Tuesday, October 6, 2009

#3

Yes Sir,

Thank you for asking such a thoughtful questions.

As it pertains to question 1 the Party should focus its energy on retaking personal liberties. There has been a slow and steady erosion of our liberties since the Roosevelt administration. Our objective should be to retake those liberties, and in doing so, increase the entrepreneurial spirit that has made America great. Einstein did not arrive at his theories of general and special relativity on the mandate of a government bureaucrat. Henry Ford did not revolutionize the auto industry as a result of a government mandate. These were arrived at through individuals taking responsibility for their own destinies.

As it pertains to question 2, I think the most worrisome part of the Obama presidency is the blatant adherence to the socialist doctrine. Everything is a crisis. Everything is so important that there isn't even time for thoughtful consideration of stimulus packages, health-care bills, and the like. When in a crisis mentality, one cannot make rational decisions. Everything about Obama's presidency has been a crisis. It's disturbing.

As it pertains to question 3, these talkshow hosts (and I noticed that you did not include Michael Savage) bring up important dialogs. The party has to move to the right. We must be the party that embraces individual liberties, individual freedoms, and to the extent that these talk show hosts bring us to the right, that's perfect.

As it pertains to question 4, Republicans must reassert themselves as the party of racial equality. After all, we are the party who gave a moral dimension to the civil war. Up until 1934, every single African-American elected to Congress was a Republican. We have to capitalize on this. Liberty knows no color. We are the party of individual rights. We are also the party of women's rights. Of the 9 states that did not ratify the 19th amendment (allowing women to vote) 8 of them had Democrat legislatures. Even before the passage of the 19th amendment there were 26 states, all of them having Republican legislatures, that had state laws allowing women to vote. We have to reassert ourselves in this regard. We are the party of racial equality, sexual equality, and so forth.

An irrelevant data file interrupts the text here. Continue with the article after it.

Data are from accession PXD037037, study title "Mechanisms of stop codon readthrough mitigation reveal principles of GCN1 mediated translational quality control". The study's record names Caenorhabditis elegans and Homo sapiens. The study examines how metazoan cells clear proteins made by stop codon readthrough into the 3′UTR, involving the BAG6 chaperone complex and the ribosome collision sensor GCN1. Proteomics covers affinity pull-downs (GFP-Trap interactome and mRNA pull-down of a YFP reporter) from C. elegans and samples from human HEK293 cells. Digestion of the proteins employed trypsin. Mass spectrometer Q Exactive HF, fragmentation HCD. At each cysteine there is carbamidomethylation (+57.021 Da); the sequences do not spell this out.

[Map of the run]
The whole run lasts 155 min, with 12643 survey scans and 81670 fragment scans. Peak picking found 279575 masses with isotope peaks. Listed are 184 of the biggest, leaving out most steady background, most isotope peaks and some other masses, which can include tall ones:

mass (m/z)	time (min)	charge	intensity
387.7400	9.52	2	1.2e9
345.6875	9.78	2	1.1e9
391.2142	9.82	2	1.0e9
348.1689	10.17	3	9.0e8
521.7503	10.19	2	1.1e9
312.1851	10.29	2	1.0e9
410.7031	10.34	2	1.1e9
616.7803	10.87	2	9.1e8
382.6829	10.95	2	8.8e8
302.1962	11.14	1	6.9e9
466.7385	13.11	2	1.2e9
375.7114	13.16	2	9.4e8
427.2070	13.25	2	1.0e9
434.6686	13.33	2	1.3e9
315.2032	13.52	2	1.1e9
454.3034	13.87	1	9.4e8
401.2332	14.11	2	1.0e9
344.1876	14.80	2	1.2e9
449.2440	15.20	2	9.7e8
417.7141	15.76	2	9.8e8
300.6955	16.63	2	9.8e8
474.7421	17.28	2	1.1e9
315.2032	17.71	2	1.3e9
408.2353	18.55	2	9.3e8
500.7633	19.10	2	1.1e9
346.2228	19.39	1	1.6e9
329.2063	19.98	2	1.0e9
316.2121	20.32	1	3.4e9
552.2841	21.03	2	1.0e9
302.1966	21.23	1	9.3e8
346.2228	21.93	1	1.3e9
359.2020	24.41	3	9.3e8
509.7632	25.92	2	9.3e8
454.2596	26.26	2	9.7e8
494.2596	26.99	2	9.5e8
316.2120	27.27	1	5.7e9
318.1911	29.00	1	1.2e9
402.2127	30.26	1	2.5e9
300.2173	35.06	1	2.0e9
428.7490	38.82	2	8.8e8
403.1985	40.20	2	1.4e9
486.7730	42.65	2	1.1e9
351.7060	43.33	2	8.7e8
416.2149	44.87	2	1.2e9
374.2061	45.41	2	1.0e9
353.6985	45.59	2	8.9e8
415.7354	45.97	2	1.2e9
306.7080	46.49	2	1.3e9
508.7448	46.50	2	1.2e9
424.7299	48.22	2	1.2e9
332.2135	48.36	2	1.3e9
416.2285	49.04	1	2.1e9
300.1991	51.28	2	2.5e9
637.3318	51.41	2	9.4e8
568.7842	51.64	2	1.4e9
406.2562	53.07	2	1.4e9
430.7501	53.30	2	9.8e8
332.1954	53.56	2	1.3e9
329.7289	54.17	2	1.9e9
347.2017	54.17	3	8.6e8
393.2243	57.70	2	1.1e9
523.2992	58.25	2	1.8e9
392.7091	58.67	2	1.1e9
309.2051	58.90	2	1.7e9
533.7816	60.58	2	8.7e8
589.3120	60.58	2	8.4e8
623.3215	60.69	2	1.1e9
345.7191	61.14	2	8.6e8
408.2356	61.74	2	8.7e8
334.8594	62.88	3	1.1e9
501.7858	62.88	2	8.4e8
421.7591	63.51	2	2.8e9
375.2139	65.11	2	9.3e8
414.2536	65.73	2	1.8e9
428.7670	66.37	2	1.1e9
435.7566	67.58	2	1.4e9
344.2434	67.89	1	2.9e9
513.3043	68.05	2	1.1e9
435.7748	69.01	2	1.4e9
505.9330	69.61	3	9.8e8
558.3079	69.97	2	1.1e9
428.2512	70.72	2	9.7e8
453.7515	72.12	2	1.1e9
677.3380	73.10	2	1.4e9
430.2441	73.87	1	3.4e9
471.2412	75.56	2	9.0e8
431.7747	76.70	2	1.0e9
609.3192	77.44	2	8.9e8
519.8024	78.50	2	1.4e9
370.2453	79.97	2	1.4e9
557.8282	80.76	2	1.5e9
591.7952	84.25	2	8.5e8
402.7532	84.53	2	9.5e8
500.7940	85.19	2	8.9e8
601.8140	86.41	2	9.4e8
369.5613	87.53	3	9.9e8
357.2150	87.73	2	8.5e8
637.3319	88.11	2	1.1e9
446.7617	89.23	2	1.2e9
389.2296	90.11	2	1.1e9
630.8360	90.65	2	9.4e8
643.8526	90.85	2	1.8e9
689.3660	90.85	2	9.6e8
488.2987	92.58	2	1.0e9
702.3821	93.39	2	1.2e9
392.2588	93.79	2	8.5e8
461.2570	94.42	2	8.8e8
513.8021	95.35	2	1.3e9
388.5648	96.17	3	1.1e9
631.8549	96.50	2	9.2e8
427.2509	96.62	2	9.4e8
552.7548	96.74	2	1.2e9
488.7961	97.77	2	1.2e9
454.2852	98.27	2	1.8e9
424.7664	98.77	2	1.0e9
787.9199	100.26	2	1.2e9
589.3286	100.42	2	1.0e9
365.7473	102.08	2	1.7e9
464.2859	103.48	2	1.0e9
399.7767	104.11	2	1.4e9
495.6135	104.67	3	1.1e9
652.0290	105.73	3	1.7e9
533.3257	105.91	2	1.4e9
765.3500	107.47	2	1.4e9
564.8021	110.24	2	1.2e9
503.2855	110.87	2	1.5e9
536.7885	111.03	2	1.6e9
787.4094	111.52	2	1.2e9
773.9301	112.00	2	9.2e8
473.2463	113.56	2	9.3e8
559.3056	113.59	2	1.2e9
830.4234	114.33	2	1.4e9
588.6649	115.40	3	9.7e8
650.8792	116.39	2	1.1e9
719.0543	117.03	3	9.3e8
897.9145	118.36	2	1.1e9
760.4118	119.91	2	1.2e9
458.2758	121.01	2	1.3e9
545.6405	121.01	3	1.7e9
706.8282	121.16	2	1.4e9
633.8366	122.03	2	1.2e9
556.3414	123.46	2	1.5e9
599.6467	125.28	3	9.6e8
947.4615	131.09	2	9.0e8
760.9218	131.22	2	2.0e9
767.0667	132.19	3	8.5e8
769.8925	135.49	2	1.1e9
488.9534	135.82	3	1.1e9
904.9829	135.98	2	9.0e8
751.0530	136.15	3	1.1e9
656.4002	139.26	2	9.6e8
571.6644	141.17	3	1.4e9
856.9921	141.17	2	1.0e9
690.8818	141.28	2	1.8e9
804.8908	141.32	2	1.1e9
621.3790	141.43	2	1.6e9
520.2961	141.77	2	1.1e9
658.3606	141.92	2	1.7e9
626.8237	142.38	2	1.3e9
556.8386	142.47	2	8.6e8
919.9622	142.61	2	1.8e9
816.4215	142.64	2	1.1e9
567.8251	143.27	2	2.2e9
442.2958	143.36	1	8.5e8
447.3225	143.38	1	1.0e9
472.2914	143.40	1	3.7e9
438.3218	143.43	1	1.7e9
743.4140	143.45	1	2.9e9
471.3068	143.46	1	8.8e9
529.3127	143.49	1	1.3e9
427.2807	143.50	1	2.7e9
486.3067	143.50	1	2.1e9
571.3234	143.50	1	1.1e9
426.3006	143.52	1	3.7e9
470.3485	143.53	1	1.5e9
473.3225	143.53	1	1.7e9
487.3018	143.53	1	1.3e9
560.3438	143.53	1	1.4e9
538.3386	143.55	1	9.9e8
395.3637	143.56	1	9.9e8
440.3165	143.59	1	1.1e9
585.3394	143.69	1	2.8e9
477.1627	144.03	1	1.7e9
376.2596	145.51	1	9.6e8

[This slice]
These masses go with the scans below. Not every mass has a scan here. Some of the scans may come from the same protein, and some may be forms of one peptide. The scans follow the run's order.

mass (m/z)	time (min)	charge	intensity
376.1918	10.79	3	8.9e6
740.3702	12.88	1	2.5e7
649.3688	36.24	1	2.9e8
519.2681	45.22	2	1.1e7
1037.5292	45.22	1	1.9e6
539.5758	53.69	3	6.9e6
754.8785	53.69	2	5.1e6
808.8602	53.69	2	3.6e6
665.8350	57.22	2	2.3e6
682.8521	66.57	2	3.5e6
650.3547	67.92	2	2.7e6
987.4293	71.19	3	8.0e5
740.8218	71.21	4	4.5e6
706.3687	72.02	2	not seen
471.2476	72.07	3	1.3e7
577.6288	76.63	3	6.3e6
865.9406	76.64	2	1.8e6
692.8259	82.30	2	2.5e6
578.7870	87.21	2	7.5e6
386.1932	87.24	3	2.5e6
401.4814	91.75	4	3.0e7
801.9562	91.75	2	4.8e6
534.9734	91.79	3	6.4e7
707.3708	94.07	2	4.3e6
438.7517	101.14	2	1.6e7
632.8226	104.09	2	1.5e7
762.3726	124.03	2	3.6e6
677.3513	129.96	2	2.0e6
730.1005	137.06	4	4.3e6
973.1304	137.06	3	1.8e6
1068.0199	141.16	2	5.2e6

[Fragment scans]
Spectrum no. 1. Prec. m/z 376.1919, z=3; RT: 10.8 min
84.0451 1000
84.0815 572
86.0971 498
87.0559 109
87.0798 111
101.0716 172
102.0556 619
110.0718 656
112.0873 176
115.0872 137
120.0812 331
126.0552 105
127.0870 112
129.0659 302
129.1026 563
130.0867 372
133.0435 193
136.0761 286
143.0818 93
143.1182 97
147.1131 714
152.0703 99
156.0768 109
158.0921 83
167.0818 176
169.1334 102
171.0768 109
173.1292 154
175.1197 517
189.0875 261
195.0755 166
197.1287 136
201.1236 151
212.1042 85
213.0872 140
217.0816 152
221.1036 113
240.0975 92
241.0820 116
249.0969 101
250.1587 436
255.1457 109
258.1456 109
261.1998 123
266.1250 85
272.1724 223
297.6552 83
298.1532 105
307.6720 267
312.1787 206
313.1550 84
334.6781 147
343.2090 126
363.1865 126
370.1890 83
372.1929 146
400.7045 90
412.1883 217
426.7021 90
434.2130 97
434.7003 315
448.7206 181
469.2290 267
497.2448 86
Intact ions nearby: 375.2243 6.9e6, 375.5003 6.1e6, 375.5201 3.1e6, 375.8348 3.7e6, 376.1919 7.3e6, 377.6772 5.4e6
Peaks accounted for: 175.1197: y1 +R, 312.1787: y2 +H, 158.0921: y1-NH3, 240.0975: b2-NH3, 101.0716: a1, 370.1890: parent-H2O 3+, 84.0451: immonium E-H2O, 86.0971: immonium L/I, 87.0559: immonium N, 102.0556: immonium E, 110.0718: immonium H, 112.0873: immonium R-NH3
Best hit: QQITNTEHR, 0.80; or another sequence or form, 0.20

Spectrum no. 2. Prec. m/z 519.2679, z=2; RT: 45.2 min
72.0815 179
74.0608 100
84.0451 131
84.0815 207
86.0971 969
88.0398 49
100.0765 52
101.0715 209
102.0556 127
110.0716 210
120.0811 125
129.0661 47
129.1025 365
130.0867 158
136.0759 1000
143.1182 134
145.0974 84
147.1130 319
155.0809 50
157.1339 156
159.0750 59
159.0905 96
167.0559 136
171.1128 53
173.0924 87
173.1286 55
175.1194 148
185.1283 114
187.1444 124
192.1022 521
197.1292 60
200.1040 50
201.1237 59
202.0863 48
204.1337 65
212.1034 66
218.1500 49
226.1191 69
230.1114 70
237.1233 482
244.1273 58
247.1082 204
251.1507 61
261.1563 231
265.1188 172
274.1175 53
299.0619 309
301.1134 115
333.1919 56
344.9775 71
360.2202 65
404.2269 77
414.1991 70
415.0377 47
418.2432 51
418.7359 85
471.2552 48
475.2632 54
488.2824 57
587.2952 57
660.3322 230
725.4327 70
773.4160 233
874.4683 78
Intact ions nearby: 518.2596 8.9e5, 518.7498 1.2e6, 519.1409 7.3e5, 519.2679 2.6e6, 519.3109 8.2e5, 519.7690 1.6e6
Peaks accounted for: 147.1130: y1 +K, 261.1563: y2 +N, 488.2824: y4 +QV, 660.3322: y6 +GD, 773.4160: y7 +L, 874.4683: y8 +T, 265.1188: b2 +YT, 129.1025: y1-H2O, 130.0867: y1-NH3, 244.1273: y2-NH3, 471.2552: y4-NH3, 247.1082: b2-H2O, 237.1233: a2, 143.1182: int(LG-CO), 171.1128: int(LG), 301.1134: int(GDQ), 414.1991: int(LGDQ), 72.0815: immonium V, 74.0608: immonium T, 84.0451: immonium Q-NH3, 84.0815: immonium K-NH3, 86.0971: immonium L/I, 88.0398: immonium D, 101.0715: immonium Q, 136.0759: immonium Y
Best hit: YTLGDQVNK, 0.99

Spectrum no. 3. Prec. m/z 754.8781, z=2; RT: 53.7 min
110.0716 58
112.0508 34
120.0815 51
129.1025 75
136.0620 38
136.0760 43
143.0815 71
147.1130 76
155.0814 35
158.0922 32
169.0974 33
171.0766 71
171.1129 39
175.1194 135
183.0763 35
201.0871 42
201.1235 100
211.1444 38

As it pertains to question 5, I think Republicans need to reassert ourselves not so much as the party of "no", but as the party of "know". We are the rational voice. We are grown ups.

As it pertains to question 6, my own feeling is that the Republican Party has been little too dogmatic as it pertains to religion. I was personally raised Catholic, but I don't identify with that doctrine.

As it pertains to question 7, my own feeling is that it's OK for Republicans to address the race issue. When people think of "civil rights", they think the Democrats. This is totally incorrect. The 13th amendment (banning slavery), the 14th amendment (guaranteeing equal rights to all citizens regardless of color), and the 15th amendment (conferring the vote on the African-American) were milestones whose importance cannot be underestimated. When it came to the 14th amendment, every single Republican voted for that amendment, and every single Democrat voted against it. We have to understand that we are the party of civil rights. We are the party of women's rights, and we are the party of individual liberties.

Thank you for asking

Jeff Limón

Chairman

Benton County Republican Party (Oregon)

2 comments:

  1. not that it's relevant to 21st centrury politics, but 3 Republican senators voted *against* the 14th amendment: Doolittle (R-WI), Cowan (R-PA), and Norton (R-MN)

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